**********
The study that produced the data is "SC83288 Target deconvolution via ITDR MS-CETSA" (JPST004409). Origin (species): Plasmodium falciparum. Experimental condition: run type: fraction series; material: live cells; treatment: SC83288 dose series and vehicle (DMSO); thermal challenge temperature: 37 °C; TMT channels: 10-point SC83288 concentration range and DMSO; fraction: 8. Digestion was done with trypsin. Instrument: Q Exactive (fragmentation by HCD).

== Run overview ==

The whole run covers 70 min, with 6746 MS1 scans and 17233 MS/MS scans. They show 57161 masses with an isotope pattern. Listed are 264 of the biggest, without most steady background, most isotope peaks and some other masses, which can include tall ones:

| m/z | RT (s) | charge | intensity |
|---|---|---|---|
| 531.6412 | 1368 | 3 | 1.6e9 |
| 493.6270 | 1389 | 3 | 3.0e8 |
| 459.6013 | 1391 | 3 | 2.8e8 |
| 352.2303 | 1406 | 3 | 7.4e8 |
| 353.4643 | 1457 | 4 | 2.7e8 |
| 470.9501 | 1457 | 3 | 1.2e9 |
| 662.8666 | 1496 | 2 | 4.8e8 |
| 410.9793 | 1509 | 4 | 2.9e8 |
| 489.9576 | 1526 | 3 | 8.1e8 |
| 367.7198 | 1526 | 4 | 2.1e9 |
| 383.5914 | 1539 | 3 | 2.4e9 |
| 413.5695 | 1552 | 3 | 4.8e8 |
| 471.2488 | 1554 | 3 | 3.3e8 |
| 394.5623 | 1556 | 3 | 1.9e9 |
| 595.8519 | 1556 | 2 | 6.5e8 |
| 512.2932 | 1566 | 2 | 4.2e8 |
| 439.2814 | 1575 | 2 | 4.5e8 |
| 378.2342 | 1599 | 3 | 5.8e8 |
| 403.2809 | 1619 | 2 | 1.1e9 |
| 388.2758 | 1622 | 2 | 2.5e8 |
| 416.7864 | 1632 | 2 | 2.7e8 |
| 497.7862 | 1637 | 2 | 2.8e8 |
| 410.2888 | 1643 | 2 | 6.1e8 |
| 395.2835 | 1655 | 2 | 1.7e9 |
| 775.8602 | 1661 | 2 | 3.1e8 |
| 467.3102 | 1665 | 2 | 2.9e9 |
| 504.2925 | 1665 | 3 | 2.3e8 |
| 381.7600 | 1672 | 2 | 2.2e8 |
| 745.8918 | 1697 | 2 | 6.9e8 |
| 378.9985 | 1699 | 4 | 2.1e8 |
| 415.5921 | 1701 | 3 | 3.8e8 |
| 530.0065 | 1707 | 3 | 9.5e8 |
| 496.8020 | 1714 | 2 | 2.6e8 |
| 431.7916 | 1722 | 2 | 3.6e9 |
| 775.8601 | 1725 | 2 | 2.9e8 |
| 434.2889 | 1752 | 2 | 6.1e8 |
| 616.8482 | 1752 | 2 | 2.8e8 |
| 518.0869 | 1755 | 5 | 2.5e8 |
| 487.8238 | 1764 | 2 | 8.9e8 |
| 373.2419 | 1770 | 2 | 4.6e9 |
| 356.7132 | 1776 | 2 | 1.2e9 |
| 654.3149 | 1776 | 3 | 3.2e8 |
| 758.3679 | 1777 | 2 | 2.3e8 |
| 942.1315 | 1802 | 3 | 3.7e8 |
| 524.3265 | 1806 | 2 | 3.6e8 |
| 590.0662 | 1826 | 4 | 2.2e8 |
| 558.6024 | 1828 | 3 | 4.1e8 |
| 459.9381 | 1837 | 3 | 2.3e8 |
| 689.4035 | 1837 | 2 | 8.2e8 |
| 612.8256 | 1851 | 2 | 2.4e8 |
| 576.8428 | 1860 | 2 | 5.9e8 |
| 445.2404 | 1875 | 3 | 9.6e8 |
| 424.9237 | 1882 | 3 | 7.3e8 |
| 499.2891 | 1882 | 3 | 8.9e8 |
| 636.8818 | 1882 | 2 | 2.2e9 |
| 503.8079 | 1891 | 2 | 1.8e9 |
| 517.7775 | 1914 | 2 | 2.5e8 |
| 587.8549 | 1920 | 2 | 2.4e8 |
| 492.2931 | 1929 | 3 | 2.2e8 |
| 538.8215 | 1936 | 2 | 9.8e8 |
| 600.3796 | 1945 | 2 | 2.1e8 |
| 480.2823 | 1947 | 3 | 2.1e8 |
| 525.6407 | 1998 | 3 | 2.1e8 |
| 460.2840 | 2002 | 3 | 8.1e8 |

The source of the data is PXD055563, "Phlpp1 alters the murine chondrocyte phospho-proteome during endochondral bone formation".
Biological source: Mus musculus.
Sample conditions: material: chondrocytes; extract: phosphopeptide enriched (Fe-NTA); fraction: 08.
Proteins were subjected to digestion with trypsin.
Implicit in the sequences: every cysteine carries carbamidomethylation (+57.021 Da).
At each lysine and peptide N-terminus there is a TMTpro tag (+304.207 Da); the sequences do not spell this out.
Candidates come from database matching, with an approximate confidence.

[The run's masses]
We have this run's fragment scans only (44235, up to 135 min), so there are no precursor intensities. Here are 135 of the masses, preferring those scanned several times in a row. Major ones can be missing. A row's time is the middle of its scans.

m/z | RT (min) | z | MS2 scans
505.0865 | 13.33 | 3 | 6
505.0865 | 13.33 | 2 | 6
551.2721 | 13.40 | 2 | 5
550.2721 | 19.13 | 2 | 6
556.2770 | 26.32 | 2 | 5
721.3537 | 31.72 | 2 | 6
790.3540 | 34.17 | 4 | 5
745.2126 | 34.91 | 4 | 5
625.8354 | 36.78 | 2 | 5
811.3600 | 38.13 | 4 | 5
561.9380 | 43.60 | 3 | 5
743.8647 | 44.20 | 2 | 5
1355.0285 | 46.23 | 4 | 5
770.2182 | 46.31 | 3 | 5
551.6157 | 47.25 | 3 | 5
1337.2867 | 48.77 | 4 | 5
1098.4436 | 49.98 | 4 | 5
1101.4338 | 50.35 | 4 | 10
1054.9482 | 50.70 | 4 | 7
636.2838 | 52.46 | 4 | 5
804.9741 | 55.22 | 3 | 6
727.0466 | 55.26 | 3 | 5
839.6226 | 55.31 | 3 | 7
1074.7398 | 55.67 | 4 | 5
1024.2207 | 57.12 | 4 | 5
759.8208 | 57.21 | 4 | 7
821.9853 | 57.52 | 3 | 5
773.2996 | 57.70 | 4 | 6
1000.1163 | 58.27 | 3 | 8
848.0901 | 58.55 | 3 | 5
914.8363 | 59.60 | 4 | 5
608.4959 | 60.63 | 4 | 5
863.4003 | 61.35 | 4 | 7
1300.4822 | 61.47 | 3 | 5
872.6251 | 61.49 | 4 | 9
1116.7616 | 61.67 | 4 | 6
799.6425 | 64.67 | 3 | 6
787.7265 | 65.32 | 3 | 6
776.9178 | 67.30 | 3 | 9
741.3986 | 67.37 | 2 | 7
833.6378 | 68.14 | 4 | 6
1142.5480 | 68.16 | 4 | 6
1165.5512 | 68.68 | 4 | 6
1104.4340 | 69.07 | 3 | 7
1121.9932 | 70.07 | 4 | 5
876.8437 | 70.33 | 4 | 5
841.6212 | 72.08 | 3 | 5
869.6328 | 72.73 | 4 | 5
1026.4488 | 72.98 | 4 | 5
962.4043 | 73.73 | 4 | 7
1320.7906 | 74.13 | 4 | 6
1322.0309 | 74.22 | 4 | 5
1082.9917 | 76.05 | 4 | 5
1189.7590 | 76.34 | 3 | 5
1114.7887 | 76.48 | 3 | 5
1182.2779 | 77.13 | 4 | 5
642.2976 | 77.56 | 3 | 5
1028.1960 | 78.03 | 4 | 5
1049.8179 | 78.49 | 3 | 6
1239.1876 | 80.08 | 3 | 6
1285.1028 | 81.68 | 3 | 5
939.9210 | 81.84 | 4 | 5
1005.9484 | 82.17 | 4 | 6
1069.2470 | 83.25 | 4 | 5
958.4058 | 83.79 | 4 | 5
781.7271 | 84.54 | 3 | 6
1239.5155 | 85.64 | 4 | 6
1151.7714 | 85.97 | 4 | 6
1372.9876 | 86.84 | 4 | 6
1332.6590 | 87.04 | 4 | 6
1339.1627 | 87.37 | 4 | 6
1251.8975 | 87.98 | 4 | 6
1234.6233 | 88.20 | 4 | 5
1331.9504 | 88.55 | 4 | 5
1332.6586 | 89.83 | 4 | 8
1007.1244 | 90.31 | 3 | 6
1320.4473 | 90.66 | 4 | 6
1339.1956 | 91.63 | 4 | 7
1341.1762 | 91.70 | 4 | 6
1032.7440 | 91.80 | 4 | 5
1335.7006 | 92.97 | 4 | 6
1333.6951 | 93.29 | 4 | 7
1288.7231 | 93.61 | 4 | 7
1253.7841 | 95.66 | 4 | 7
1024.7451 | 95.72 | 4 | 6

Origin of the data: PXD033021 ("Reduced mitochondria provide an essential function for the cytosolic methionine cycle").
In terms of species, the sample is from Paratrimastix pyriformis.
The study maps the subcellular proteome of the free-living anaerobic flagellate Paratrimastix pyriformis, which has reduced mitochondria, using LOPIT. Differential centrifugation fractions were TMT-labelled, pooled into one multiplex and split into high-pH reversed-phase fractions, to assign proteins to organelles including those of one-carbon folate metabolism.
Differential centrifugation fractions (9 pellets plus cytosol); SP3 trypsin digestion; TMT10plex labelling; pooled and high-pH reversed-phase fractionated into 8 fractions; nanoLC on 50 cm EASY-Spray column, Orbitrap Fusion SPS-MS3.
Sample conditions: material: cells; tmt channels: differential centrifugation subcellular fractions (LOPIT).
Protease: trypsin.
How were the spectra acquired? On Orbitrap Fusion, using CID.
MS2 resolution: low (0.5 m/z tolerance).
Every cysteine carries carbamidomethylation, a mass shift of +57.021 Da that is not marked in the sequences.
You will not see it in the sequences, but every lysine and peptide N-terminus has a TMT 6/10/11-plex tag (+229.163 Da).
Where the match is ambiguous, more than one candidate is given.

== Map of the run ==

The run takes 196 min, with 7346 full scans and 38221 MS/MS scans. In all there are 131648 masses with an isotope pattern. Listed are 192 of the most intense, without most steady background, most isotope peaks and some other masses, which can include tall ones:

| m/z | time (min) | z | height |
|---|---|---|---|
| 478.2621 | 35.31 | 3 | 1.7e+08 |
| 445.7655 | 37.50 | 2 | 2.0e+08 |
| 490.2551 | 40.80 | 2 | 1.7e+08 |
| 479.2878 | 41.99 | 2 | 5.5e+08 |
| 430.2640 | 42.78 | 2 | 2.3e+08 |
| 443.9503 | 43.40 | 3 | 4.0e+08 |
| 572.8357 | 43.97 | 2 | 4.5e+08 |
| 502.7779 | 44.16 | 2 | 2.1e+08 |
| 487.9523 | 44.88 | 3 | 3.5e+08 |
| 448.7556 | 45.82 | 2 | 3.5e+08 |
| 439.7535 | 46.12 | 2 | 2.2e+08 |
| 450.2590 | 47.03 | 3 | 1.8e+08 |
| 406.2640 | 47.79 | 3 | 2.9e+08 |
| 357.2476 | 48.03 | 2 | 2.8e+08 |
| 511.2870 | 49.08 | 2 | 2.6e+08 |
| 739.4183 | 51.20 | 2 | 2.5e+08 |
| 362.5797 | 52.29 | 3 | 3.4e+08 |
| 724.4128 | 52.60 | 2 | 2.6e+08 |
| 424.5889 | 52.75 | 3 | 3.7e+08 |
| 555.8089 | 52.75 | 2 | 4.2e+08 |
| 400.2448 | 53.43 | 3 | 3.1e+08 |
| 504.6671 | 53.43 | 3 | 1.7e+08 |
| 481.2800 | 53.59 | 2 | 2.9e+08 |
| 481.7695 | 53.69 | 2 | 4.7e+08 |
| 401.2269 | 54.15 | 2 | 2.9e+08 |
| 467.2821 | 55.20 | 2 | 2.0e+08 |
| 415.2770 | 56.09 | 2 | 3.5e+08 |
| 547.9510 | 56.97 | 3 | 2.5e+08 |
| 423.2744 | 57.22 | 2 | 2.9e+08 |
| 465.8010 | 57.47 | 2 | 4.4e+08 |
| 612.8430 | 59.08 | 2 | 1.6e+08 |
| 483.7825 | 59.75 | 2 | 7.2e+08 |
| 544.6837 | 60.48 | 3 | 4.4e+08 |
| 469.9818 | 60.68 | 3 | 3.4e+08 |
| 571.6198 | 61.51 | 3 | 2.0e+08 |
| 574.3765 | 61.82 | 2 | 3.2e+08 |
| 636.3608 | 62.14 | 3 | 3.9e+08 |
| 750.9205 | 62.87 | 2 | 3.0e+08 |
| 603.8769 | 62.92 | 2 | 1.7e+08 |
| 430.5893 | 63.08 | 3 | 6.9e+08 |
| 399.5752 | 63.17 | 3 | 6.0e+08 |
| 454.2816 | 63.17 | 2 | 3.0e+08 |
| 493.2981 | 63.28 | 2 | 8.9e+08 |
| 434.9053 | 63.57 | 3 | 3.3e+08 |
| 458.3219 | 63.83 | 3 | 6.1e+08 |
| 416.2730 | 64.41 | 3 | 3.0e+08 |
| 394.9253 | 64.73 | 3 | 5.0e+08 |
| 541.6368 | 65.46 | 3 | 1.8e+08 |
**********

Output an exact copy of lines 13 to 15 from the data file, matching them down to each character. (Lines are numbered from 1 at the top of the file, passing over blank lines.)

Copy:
| 410.9793 | 1509 | 4 | 2.9e8 |
| 489.9576 | 1526 | 3 | 8.1e8 |
| 367.7198 | 1526 | 4 | 2.1e9 |